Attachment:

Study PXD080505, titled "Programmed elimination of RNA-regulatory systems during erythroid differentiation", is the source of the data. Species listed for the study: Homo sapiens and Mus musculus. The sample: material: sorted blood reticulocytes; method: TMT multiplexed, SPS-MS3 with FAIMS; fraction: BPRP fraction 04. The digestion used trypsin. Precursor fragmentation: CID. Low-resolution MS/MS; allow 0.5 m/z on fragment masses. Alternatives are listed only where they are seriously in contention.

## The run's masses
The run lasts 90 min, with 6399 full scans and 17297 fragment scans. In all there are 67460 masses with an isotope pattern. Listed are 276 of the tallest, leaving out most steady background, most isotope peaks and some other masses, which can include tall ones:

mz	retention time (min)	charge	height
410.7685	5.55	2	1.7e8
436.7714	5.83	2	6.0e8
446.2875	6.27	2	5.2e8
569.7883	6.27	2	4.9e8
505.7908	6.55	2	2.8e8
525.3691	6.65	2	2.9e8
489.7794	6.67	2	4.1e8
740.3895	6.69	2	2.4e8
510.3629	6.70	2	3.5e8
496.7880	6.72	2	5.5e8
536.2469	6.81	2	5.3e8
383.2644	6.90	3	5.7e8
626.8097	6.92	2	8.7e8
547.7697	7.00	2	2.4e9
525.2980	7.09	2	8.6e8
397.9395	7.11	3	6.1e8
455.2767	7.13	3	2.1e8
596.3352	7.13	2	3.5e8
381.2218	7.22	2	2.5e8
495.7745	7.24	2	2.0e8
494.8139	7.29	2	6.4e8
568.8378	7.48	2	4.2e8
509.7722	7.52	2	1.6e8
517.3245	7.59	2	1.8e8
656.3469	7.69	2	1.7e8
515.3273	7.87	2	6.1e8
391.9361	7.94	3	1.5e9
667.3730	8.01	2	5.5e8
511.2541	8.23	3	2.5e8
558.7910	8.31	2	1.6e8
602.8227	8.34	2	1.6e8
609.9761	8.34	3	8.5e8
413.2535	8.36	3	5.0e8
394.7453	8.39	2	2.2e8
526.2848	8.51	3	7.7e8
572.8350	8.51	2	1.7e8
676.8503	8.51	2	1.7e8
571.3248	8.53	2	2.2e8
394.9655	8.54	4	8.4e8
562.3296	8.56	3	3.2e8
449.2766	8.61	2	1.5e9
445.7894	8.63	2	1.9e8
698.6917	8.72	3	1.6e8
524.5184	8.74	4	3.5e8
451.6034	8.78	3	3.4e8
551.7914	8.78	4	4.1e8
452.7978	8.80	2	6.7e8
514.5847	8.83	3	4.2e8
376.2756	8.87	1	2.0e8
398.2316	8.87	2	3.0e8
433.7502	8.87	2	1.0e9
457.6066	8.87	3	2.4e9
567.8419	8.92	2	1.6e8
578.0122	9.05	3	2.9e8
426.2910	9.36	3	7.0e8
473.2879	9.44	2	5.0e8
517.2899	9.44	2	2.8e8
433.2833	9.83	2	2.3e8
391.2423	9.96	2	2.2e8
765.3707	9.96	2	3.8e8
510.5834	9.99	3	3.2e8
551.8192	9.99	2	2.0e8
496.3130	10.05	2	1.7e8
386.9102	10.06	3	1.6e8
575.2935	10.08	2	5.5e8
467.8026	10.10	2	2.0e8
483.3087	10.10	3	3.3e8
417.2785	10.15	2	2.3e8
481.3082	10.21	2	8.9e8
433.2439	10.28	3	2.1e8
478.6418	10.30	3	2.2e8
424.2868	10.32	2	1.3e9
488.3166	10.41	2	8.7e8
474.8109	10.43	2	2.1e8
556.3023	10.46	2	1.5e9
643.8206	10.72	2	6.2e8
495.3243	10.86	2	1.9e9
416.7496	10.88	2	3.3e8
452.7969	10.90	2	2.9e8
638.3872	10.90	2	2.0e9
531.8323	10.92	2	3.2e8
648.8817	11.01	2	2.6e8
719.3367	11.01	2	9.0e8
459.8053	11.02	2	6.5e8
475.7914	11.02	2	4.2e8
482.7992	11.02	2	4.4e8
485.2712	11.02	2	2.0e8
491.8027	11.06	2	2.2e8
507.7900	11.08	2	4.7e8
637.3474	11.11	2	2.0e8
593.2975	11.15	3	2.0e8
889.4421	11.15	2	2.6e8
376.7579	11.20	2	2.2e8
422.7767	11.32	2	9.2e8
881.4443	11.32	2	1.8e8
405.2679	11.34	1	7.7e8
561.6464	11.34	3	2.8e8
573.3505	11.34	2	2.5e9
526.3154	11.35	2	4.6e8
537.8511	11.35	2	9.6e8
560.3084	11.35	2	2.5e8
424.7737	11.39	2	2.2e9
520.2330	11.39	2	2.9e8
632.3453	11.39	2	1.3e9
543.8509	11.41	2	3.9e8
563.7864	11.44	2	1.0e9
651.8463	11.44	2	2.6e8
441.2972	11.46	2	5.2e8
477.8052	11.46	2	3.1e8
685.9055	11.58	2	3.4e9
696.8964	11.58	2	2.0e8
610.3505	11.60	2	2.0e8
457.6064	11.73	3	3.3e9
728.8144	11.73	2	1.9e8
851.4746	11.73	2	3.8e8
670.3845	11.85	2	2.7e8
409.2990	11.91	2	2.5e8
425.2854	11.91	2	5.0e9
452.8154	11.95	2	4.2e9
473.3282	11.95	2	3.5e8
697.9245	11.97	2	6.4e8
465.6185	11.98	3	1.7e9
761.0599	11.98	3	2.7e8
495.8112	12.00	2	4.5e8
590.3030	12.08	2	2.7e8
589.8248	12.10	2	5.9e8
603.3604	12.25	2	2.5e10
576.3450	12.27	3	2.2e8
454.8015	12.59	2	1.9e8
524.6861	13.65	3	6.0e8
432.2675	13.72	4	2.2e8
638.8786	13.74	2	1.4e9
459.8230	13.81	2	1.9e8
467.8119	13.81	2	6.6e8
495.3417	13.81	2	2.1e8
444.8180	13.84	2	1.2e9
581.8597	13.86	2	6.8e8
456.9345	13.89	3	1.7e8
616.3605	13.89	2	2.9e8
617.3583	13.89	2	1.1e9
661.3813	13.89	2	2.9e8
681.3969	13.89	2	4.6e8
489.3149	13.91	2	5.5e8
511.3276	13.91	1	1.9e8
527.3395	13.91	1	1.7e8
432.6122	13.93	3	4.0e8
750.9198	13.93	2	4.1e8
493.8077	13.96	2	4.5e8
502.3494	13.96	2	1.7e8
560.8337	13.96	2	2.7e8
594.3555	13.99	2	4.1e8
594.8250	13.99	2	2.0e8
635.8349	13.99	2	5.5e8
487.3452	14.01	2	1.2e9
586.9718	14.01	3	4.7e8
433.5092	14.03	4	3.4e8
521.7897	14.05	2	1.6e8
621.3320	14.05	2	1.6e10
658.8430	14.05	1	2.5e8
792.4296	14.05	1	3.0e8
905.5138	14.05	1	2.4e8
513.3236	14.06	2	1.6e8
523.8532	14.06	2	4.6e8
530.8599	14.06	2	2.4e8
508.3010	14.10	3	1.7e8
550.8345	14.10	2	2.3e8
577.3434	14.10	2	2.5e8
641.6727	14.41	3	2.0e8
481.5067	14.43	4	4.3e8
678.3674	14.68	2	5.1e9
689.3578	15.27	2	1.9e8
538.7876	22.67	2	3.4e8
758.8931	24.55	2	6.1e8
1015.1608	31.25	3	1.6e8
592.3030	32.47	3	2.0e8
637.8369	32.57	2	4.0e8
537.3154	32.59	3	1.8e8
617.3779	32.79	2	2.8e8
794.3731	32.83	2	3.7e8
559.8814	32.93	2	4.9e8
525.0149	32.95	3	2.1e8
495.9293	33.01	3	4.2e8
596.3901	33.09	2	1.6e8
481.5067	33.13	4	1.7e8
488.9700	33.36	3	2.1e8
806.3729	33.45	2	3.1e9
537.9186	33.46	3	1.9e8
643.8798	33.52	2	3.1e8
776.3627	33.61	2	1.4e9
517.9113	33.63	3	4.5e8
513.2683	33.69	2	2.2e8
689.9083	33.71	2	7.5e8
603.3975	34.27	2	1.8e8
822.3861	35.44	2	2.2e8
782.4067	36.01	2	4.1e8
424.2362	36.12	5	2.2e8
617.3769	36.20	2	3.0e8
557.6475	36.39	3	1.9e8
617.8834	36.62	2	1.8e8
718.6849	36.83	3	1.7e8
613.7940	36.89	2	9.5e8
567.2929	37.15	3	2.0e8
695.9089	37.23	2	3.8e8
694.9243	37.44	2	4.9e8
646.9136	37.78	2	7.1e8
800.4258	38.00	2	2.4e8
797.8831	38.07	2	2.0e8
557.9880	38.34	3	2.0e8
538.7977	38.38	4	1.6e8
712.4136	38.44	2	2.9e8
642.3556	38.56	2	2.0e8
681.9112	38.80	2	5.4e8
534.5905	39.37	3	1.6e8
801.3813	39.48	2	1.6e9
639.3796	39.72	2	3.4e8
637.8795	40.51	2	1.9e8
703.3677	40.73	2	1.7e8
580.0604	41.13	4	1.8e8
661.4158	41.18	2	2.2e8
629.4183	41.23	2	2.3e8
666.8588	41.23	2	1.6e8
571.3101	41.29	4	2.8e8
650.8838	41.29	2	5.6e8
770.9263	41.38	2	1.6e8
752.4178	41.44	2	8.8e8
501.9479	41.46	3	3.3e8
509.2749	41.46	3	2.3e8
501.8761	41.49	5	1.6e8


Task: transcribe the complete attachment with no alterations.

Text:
Study PXD080505, titled "Programmed elimination of RNA-regulatory systems during erythroid differentiation", is the source of the data. Species listed for the study: Homo sapiens and Mus musculus. The sample: material: sorted blood reticulocytes; method: TMT multiplexed, SPS-MS3 with FAIMS; fraction: BPRP fraction 04. The digestion used trypsin. Precursor fragmentation: CID. Low-resolution MS/MS; allow 0.5 m/z on fragment masses. Alternatives are listed only where they are seriously in contention.

## The run's masses
The run lasts 90 min, with 6399 full scans and 17297 fragment scans. In all there are 67460 masses with an isotope pattern. Listed are 276 of the tallest, leaving out most steady background, most isotope peaks and some other masses, which can include tall ones:

mz	retention time (min)	charge	height
410.7685	5.55	2	1.7e8
436.7714	5.83	2	6.0e8
446.2875	6.27	2	5.2e8
569.7883	6.27	2	4.9e8
505.7908	6.55	2	2.8e8
525.3691	6.65	2	2.9e8
489.7794	6.67	2	4.1e8
740.3895	6.69	2	2.4e8
510.3629	6.70	2	3.5e8
496.7880	6.72	2	5.5e8
536.2469	6.81	2	5.3e8
383.2644	6.90	3	5.7e8
626.8097	6.92	2	8.7e8
547.7697	7.00	2	2.4e9
525.2980	7.09	2	8.6e8
397.9395	7.11	3	6.1e8
455.2767	7.13	3	2.1e8
596.3352	7.13	2	3.5e8
381.2218	7.22	2	2.5e8
495.7745	7.24	2	2.0e8
494.8139	7.29	2	6.4e8
568.8378	7.48	2	4.2e8
509.7722	7.52	2	1.6e8
517.3245	7.59	2	1.8e8
656.3469	7.69	2	1.7e8
515.3273	7.87	2	6.1e8
391.9361	7.94	3	1.5e9
667.3730	8.01	2	5.5e8
511.2541	8.23	3	2.5e8
558.7910	8.31	2	1.6e8
602.8227	8.34	2	1.6e8
609.9761	8.34	3	8.5e8
413.2535	8.36	3	5.0e8
394.7453	8.39	2	2.2e8
526.2848	8.51	3	7.7e8
572.8350	8.51	2	1.7e8
676.8503	8.51	2	1.7e8
571.3248	8.53	2	2.2e8
394.9655	8.54	4	8.4e8
562.3296	8.56	3	3.2e8
449.2766	8.61	2	1.5e9
445.7894	8.63	2	1.9e8
698.6917	8.72	3	1.6e8
524.5184	8.74	4	3.5e8
451.6034	8.78	3	3.4e8
551.7914	8.78	4	4.1e8
452.7978	8.80	2	6.7e8
514.5847	8.83	3	4.2e8
376.2756	8.87	1	2.0e8
398.2316	8.87	2	3.0e8
433.7502	8.87	2	1.0e9
457.6066	8.87	3	2.4e9
567.8419	8.92	2	1.6e8
578.0122	9.05	3	2.9e8
426.2910	9.36	3	7.0e8
473.2879	9.44	2	5.0e8
517.2899	9.44	2	2.8e8
433.2833	9.83	2	2.3e8
391.2423	9.96	2	2.2e8
765.3707	9.96	2	3.8e8
510.5834	9.99	3	3.2e8
551.8192	9.99	2	2.0e8
496.3130	10.05	2	1.7e8
386.9102	10.06	3	1.6e8
575.2935	10.08	2	5.5e8
467.8026	10.10	2	2.0e8
483.3087	10.10	3	3.3e8
417.2785	10.15	2	2.3e8
481.3082	10.21	2	8.9e8
433.2439	10.28	3	2.1e8
478.6418	10.30	3	2.2e8
424.2868	10.32	2	1.3e9
488.3166	10.41	2	8.7e8
474.8109	10.43	2	2.1e8
556.3023	10.46	2	1.5e9
643.8206	10.72	2	6.2e8
495.3243	10.86	2	1.9e9
416.7496	10.88	2	3.3e8
452.7969	10.90	2	2.9e8
638.3872	10.90	2	2.0e9
531.8323	10.92	2	3.2e8
648.8817	11.01	2	2.6e8
719.3367	11.01	2	9.0e8
459.8053	11.02	2	6.5e8
475.7914	11.02	2	4.2e8
482.7992	11.02	2	4.4e8
485.2712	11.02	2	2.0e8
491.8027	11.06	2	2.2e8
507.7900	11.08	2	4.7e8
637.3474	11.11	2	2.0e8
593.2975	11.15	3	2.0e8
889.4421	11.15	2	2.6e8
376.7579	11.20	2	2.2e8
422.7767	11.32	2	9.2e8
881.4443	11.32	2	1.8e8
405.2679	11.34	1	7.7e8
561.6464	11.34	3	2.8e8
573.3505	11.34	2	2.5e9
526.3154	11.35	2	4.6e8
537.8511	11.35	2	9.6e8
560.3084	11.35	2	2.5e8
424.7737	11.39	2	2.2e9
520.2330	11.39	2	2.9e8
632.3453	11.39	2	1.3e9
543.8509	11.41	2	3.9e8
563.7864	11.44	2	1.0e9
651.8463	11.44	2	2.6e8
441.2972	11.46	2	5.2e8
477.8052	11.46	2	3.1e8
685.9055	11.58	2	3.4e9
696.8964	11.58	2	2.0e8
610.3505	11.60	2	2.0e8
457.6064	11.73	3	3.3e9
728.8144	11.73	2	1.9e8
851.4746	11.73	2	3.8e8
670.3845	11.85	2	2.7e8
409.2990	11.91	2	2.5e8
425.2854	11.91	2	5.0e9
452.8154	11.95	2	4.2e9
473.3282	11.95	2	3.5e8
697.9245	11.97	2	6.4e8
465.6185	11.98	3	1.7e9
761.0599	11.98	3	2.7e8
495.8112	12.00	2	4.5e8
590.3030	12.08	2	2.7e8
589.8248	12.10	2	5.9e8
603.3604	12.25	2	2.5e10
576.3450	12.27	3	2.2e8
454.8015	12.59	2	1.9e8
524.6861	13.65	3	6.0e8
432.2675	13.72	4	2.2e8
638.8786	13.74	2	1.4e9
459.8230	13.81	2	1.9e8
467.8119	13.81	2	6.6e8
495.3417	13.81	2	2.1e8
444.8180	13.84	2	1.2e9
581.8597	13.86	2	6.8e8
456.9345	13.89	3	1.7e8
616.3605	13.89	2	2.9e8
617.3583	13.89	2	1.1e9
661.3813	13.89	2	2.9e8
681.3969	13.89	2	4.6e8
489.3149	13.91	2	5.5e8
511.3276	13.91	1	1.9e8
527.3395	13.91	1	1.7e8
432.6122	13.93	3	4.0e8
750.9198	13.93	2	4.1e8
493.8077	13.96	2	4.5e8
502.3494	13.96	2	1.7e8
560.8337	13.96	2	2.7e8
594.3555	13.99	2	4.1e8
594.8250	13.99	2	2.0e8
635.8349	13.99	2	5.5e8
487.3452	14.01	2	1.2e9
586.9718	14.01	3	4.7e8
433.5092	14.03	4	3.4e8
521.7897	14.05	2	1.6e8
621.3320	14.05	2	1.6e10
658.8430	14.05	1	2.5e8
792.4296	14.05	1	3.0e8
905.5138	14.05	1	2.4e8
513.3236	14.06	2	1.6e8
523.8532	14.06	2	4.6e8
530.8599	14.06	2	2.4e8
508.3010	14.10	3	1.7e8
550.8345	14.10	2	2.3e8
577.3434	14.10	2	2.5e8
641.6727	14.41	3	2.0e8
481.5067	14.43	4	4.3e8
678.3674	14.68	2	5.1e9
689.3578	15.27	2	1.9e8
538.7876	22.67	2	3.4e8
758.8931	24.55	2	6.1e8
1015.1608	31.25	3	1.6e8
592.3030	32.47	3	2.0e8
637.8369	32.57	2	4.0e8
537.3154	32.59	3	1.8e8
617.3779	32.79	2	2.8e8
794.3731	32.83	2	3.7e8
559.8814	32.93	2	4.9e8
525.0149	32.95	3	2.1e8
495.9293	33.01	3	4.2e8
596.3901	33.09	2	1.6e8
481.5067	33.13	4	1.7e8
488.9700	33.36	3	2.1e8
806.3729	33.45	2	3.1e9
537.9186	33.46	3	1.9e8
643.8798	33.52	2	3.1e8
776.3627	33.61	2	1.4e9
517.9113	33.63	3	4.5e8
513.2683	33.69	2	2.2e8
689.9083	33.71	2	7.5e8
603.3975	34.27	2	1.8e8
822.3861	35.44	2	2.2e8
782.4067	36.01	2	4.1e8
424.2362	36.12	5	2.2e8
617.3769	36.20	2	3.0e8
557.6475	36.39	3	1.9e8
617.8834	36.62	2	1.8e8
718.6849	36.83	3	1.7e8
613.7940	36.89	2	9.5e8
567.2929	37.15	3	2.0e8
695.9089	37.23	2	3.8e8
694.9243	37.44	2	4.9e8
646.9136	37.78	2	7.1e8
800.4258	38.00	2	2.4e8
797.8831	38.07	2	2.0e8
557.9880	38.34	3	2.0e8
538.7977	38.38	4	1.6e8
712.4136	38.44	2	2.9e8
642.3556	38.56	2	2.0e8
681.9112	38.80	2	5.4e8
534.5905	39.37	3	1.6e8
801.3813	39.48	2	1.6e9
639.3796	39.72	2	3.4e8
637.8795	40.51	2	1.9e8
703.3677	40.73	2	1.7e8
580.0604	41.13	4	1.8e8
661.4158	41.18	2	2.2e8
629.4183	41.23	2	2.3e8
666.8588	41.23	2	1.6e8
571.3101	41.29	4	2.8e8
650.8838	41.29	2	5.6e8
770.9263	41.38	2	1.6e8
752.4178	41.44	2	8.8e8
501.9479	41.46	3	3.3e8
509.2749	41.46	3	2.3e8
501.8761	41.49	5	1.6e8